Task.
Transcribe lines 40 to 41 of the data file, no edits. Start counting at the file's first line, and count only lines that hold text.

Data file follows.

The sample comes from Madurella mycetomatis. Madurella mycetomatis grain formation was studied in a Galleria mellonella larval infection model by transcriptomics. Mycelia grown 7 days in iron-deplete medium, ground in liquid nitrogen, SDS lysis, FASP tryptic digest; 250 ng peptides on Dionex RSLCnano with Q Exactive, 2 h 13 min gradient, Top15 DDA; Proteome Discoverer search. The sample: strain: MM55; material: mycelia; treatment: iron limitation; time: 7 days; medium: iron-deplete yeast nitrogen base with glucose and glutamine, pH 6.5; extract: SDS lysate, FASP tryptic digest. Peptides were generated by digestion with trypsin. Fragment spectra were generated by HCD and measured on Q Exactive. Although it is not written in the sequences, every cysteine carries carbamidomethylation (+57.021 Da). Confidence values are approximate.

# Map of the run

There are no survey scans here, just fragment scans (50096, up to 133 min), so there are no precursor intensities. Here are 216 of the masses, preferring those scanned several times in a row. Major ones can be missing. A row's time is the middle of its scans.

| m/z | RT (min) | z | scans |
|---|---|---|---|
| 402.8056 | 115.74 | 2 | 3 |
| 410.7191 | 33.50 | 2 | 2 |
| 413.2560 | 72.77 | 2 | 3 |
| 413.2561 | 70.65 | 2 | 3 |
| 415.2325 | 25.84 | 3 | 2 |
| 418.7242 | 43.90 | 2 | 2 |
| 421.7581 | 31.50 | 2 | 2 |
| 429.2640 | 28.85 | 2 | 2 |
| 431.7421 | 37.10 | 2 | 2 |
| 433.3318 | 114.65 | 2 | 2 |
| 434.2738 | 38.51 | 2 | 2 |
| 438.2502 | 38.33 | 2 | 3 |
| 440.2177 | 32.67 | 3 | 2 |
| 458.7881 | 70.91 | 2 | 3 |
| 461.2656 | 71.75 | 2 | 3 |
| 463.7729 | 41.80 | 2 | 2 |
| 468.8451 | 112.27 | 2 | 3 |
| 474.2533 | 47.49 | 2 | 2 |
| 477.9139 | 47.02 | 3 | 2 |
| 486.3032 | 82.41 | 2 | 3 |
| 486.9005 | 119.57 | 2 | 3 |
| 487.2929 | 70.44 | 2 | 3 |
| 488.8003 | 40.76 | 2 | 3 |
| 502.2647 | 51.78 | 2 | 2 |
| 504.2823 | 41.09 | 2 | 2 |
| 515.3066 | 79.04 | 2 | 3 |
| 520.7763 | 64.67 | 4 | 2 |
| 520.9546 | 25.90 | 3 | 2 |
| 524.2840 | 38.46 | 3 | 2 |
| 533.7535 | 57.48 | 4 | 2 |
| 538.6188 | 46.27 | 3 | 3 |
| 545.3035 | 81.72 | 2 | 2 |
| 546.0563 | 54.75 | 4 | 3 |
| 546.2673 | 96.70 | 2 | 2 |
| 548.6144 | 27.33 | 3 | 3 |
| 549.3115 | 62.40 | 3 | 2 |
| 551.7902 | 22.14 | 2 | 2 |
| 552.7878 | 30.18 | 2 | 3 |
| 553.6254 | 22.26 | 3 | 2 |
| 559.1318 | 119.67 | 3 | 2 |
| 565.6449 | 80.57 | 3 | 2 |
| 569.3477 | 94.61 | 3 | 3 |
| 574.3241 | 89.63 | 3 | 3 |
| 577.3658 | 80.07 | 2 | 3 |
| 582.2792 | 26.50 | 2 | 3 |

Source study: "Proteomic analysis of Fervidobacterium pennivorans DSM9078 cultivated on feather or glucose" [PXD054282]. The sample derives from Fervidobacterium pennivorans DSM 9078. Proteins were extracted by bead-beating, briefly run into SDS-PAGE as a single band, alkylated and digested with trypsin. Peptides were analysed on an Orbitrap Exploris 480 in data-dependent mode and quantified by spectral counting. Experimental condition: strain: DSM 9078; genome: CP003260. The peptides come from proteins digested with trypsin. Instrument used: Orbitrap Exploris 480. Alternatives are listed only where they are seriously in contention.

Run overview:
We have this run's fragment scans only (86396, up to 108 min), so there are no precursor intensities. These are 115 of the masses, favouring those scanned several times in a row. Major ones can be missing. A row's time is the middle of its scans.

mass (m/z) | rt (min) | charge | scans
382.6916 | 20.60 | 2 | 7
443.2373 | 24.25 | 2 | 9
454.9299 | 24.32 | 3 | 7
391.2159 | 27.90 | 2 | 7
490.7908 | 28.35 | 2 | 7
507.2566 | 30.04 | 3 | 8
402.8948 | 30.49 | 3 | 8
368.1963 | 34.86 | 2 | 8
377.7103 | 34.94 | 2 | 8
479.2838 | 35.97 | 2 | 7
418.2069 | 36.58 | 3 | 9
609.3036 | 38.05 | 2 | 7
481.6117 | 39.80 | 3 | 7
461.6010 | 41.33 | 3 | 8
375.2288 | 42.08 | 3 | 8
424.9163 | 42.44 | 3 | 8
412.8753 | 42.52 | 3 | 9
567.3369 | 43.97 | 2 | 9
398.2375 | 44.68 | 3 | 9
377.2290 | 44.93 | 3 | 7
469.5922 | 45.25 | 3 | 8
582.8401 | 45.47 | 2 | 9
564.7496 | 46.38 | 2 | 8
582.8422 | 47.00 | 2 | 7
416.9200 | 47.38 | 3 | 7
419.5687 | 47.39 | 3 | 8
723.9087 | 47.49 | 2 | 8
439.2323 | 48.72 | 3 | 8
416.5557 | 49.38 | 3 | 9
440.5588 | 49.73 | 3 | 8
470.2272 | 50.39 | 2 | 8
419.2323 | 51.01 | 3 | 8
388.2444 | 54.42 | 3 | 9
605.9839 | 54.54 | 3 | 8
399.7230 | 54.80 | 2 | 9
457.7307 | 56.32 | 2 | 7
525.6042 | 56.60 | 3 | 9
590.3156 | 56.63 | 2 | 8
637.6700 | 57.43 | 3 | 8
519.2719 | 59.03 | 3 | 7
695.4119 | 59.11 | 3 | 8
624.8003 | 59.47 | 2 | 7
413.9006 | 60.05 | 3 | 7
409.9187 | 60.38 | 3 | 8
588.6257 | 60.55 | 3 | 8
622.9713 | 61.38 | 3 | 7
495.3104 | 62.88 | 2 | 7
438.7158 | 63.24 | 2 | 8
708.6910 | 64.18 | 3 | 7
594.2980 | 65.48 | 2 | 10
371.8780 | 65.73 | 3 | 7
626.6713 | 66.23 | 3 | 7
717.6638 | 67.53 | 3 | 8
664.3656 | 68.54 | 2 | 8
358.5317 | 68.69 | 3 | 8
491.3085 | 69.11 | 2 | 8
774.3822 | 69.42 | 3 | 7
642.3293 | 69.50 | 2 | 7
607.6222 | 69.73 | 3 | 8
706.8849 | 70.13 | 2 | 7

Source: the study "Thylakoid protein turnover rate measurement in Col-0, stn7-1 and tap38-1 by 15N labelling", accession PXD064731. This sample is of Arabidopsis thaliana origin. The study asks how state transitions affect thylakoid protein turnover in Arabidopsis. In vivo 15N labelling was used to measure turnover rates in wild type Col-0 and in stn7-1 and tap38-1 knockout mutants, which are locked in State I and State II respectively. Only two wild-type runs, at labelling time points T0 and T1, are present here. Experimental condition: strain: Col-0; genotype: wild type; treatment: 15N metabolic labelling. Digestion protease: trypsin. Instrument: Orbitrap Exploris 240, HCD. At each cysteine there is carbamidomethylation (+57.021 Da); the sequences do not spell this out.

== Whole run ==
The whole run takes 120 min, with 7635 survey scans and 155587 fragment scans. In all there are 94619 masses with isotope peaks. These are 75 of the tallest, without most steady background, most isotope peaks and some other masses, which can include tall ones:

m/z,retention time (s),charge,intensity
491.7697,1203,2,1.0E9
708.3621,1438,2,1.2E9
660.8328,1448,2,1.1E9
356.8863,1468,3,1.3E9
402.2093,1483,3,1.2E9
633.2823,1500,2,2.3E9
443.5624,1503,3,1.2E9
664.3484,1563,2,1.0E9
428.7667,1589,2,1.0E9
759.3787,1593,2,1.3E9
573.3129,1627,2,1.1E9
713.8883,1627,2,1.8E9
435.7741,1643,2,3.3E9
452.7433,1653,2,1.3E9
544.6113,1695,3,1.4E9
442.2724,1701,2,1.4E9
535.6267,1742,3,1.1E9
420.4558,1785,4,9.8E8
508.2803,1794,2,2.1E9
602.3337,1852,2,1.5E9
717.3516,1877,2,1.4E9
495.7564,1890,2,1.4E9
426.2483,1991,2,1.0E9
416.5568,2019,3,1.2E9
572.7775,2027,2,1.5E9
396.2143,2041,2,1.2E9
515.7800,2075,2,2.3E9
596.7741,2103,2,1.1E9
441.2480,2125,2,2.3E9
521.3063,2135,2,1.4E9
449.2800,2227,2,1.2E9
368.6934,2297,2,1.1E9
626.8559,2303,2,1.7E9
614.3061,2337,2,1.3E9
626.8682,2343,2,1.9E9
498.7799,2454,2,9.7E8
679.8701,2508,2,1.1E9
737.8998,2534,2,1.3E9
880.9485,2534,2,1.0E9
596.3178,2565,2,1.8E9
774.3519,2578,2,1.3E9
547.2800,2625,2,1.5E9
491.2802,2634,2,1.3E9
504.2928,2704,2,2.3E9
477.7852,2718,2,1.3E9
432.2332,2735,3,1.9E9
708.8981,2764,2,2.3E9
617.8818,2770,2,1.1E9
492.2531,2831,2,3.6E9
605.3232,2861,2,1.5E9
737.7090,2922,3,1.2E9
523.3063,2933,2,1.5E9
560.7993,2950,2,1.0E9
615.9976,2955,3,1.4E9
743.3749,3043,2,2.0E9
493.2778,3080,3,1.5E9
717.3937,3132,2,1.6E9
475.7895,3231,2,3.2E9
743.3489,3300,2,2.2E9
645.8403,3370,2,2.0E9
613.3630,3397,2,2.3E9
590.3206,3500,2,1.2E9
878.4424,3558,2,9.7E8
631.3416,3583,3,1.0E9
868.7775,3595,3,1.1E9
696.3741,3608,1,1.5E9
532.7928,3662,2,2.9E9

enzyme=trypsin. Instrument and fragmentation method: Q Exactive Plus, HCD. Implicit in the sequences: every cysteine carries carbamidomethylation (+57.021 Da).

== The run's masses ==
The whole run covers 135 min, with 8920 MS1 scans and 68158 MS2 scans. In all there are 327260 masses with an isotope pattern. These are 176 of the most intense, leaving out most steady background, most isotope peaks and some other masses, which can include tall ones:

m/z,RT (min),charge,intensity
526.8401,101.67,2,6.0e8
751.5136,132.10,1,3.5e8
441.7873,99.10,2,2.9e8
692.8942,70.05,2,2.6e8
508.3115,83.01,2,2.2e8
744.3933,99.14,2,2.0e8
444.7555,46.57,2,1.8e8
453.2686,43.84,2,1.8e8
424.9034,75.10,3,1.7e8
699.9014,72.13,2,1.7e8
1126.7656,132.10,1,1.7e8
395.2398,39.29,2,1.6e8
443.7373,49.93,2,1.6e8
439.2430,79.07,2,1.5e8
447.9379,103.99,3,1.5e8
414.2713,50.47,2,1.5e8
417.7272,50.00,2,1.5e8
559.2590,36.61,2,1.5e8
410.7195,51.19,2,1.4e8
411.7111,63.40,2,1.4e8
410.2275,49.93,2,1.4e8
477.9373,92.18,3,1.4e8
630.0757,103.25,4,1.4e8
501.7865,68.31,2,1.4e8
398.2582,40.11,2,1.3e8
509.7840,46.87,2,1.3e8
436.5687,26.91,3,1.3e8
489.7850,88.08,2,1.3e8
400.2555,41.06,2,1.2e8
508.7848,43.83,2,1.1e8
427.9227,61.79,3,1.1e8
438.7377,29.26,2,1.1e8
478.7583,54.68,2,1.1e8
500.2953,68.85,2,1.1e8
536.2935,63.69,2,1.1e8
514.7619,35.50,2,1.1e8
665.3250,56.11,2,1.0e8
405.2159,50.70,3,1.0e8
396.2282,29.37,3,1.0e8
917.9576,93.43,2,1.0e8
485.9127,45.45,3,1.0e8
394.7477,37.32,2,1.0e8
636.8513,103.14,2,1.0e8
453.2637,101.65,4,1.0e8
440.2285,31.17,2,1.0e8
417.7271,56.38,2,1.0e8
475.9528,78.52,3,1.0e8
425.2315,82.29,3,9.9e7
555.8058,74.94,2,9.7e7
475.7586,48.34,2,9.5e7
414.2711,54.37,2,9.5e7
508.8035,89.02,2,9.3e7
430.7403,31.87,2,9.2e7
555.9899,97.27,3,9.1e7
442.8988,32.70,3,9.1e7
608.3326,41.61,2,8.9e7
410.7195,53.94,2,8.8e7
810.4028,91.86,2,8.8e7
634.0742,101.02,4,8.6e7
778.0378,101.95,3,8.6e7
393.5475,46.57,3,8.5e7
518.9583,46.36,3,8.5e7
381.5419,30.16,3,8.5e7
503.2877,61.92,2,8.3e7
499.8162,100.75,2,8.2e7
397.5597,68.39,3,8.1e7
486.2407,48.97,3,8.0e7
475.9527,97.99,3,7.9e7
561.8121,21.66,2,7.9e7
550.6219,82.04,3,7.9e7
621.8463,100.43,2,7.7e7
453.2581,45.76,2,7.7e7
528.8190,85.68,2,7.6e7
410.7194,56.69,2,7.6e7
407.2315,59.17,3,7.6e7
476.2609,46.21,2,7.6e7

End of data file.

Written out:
| 548.6144 | 27.33 | 3 | 3 |
| 549.3115 | 62.40 | 3 | 2 |